Make a unique temporary filename, and open the file
#include <stdlib.h> int mkstemp( char* template );
- A template for the filename that you want to use. This template can be any file name with some number of Xs appended to it, for example /tmp/temp.XXXX.
Use the -l c option to qcc to link against this library. This library is usually included automatically.
The mkstemp() function takes the given file name template and overwrites a portion of it to create a filename. This file name is unique and suitable for use by the application. The trailing Xs are replaced with the current process number and/or a unique letter combination. The number of unique file names mkstemp() can return depends on the number of Xs provided; if you specify six Xs, mkstemp() tests roughly 266 combinations.
The mkstemp() function (unlike mktemp()) creates the template file, mode 0600 (i.e. read-write for the owner), returning a file descriptor opened for reading and writing. This avoids the race between testing for a file's existence and opening it for use.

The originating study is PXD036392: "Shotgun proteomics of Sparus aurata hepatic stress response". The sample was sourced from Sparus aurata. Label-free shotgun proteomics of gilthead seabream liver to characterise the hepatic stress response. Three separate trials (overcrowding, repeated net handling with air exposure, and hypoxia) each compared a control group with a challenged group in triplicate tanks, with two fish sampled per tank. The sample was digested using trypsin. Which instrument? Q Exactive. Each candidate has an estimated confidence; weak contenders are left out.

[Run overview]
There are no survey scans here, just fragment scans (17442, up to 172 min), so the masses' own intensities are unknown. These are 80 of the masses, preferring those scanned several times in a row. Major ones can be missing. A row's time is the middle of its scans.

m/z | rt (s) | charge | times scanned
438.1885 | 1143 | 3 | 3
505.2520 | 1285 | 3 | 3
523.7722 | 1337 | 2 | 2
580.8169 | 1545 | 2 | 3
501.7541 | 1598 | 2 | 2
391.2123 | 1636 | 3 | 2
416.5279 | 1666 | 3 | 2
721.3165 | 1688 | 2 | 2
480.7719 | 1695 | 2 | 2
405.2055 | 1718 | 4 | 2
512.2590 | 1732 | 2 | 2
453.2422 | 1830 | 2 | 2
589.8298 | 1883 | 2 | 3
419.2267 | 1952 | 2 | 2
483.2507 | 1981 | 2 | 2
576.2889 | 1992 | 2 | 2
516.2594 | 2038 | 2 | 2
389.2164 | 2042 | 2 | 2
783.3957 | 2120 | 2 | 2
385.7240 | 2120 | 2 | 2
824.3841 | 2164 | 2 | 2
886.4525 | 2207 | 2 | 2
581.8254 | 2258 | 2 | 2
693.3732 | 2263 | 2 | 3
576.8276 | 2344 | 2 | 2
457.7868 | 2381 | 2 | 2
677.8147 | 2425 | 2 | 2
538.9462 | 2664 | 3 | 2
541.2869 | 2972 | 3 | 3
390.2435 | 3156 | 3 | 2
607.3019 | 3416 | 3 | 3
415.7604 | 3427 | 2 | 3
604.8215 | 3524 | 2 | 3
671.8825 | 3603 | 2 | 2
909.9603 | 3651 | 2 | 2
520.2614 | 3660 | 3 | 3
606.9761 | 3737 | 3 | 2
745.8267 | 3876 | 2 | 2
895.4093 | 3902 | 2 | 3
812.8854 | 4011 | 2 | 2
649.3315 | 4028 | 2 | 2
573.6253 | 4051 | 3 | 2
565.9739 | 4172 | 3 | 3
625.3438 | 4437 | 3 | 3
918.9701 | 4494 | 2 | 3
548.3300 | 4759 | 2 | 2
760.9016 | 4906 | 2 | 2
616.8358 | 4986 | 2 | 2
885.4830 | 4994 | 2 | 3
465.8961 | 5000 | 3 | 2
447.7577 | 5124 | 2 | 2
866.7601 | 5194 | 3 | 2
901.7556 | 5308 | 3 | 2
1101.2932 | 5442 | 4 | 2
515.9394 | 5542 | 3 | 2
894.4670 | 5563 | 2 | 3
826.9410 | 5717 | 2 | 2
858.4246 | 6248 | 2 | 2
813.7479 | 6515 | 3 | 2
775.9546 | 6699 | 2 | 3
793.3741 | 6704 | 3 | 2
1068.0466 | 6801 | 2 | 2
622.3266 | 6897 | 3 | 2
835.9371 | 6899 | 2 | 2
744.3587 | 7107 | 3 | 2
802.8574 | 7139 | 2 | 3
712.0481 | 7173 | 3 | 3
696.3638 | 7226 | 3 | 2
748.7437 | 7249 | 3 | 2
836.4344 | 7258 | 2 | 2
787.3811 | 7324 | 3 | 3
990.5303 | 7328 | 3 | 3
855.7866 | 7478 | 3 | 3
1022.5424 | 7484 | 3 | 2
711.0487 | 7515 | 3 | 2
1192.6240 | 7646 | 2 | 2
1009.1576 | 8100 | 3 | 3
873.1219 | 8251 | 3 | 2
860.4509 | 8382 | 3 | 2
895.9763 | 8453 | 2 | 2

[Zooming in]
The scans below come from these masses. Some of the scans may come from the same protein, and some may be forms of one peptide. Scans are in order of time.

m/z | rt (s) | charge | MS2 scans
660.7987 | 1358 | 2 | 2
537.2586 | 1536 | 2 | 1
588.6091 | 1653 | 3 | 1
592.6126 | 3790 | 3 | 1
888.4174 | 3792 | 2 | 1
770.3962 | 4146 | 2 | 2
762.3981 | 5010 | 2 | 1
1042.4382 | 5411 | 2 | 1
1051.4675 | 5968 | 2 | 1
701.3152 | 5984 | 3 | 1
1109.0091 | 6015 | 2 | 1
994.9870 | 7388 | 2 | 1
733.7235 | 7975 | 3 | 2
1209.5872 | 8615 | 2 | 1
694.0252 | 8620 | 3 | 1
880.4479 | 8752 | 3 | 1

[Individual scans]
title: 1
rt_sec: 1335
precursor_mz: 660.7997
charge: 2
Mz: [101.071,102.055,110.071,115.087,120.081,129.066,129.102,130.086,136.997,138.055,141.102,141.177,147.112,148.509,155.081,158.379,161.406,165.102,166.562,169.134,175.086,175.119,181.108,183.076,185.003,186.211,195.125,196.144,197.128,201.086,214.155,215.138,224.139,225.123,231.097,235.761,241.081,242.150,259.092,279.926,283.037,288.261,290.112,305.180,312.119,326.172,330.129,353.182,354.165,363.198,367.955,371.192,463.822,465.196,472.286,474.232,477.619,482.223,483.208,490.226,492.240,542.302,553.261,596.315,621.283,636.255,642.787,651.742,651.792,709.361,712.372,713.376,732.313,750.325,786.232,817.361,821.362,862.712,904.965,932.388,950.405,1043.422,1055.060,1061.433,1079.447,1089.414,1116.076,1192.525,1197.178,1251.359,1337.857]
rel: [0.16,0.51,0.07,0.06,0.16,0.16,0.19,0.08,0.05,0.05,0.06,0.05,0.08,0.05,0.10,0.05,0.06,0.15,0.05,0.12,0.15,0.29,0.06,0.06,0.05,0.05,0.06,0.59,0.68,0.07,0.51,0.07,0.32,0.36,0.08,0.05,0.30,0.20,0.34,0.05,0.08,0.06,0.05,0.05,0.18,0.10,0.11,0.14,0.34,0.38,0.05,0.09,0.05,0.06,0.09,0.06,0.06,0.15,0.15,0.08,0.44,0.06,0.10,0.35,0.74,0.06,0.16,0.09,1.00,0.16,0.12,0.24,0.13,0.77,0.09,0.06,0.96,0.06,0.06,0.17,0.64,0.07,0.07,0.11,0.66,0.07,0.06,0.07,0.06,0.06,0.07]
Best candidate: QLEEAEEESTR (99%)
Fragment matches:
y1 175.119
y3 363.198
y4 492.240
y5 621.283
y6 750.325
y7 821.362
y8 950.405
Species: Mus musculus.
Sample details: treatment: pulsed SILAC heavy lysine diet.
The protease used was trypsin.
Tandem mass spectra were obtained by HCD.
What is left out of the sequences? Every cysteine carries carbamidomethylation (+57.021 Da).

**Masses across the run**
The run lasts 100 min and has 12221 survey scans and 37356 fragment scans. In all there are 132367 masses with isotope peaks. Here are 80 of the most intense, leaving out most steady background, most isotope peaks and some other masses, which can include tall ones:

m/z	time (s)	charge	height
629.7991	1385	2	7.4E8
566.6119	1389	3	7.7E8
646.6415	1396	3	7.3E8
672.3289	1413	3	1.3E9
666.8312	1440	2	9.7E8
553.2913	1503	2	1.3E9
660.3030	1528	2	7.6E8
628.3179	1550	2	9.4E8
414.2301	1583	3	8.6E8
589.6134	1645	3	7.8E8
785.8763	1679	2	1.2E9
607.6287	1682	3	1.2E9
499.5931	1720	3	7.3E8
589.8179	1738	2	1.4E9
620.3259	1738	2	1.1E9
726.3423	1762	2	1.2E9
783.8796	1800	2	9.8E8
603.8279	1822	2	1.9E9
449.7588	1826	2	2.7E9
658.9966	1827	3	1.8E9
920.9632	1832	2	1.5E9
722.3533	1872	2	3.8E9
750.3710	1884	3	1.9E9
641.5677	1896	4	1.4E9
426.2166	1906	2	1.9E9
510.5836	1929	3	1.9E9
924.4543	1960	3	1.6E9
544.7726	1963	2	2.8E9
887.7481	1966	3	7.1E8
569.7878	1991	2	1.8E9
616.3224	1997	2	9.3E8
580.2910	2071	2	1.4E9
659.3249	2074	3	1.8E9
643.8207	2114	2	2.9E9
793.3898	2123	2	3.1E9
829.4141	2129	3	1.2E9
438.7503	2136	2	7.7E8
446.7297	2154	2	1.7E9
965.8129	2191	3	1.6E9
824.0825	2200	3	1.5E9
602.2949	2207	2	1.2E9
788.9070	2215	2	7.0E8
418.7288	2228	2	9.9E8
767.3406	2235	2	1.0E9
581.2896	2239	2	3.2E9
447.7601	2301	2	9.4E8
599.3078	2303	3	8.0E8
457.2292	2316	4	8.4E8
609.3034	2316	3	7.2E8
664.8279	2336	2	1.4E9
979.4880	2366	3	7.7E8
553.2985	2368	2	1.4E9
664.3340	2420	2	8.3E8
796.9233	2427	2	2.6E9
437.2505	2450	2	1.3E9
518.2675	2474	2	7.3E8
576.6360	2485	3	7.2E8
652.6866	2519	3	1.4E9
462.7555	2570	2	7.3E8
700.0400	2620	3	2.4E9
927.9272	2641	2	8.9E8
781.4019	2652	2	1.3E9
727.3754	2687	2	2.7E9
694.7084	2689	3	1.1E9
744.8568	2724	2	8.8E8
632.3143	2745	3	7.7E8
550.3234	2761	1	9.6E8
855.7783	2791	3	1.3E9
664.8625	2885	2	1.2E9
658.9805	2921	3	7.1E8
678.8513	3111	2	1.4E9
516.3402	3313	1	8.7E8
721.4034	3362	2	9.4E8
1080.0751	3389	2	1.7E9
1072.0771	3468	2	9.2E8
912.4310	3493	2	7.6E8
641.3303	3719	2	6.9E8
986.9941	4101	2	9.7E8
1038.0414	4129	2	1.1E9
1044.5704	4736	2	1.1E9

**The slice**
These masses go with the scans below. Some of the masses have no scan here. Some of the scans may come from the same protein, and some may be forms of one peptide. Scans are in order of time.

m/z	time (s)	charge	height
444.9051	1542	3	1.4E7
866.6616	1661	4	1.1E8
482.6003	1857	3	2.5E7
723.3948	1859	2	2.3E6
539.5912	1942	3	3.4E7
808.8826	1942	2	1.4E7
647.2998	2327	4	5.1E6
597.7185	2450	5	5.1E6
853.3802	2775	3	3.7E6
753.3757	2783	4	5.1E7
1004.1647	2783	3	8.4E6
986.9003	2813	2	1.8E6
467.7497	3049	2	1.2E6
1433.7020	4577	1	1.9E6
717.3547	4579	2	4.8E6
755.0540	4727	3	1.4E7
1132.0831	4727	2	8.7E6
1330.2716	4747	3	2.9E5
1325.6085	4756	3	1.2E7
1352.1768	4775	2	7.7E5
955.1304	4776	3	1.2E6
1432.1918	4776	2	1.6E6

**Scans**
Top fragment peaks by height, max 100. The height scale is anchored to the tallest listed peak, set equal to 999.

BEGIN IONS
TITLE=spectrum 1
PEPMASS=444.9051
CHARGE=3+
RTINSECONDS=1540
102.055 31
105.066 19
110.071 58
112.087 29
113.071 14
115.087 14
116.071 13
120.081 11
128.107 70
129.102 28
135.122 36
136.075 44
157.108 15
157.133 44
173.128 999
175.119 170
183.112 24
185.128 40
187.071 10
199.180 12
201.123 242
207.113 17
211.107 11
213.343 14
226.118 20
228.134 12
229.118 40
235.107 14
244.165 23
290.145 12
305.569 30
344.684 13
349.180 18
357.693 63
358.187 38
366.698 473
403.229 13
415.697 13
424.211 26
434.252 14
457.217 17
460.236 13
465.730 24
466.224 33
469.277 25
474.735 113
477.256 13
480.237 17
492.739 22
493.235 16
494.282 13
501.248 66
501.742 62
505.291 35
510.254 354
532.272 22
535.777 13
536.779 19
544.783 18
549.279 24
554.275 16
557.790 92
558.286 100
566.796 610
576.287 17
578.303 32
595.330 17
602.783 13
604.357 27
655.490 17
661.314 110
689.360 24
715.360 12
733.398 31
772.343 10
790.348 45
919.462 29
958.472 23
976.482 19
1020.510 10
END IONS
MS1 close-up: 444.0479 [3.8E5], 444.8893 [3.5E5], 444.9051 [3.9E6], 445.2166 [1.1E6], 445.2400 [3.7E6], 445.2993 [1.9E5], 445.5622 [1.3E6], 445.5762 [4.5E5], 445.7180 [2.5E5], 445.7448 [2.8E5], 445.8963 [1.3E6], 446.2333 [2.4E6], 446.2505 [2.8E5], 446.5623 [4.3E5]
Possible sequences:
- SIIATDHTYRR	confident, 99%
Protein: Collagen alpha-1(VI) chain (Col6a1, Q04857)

The file descriptor of the temporary file, or -1 if no suitable file could be created; errno is set.
- The pathname portion of the template isn't an existing directory.
It's possible to run out of letters. The mkstemp() function doesn't check to determine whether the file name part of template exceeds the maximum allowable filename length.
For portability with X/Open standards prior to XPG4v2, use tmpfile() instead.
Last modified: 2014-06-24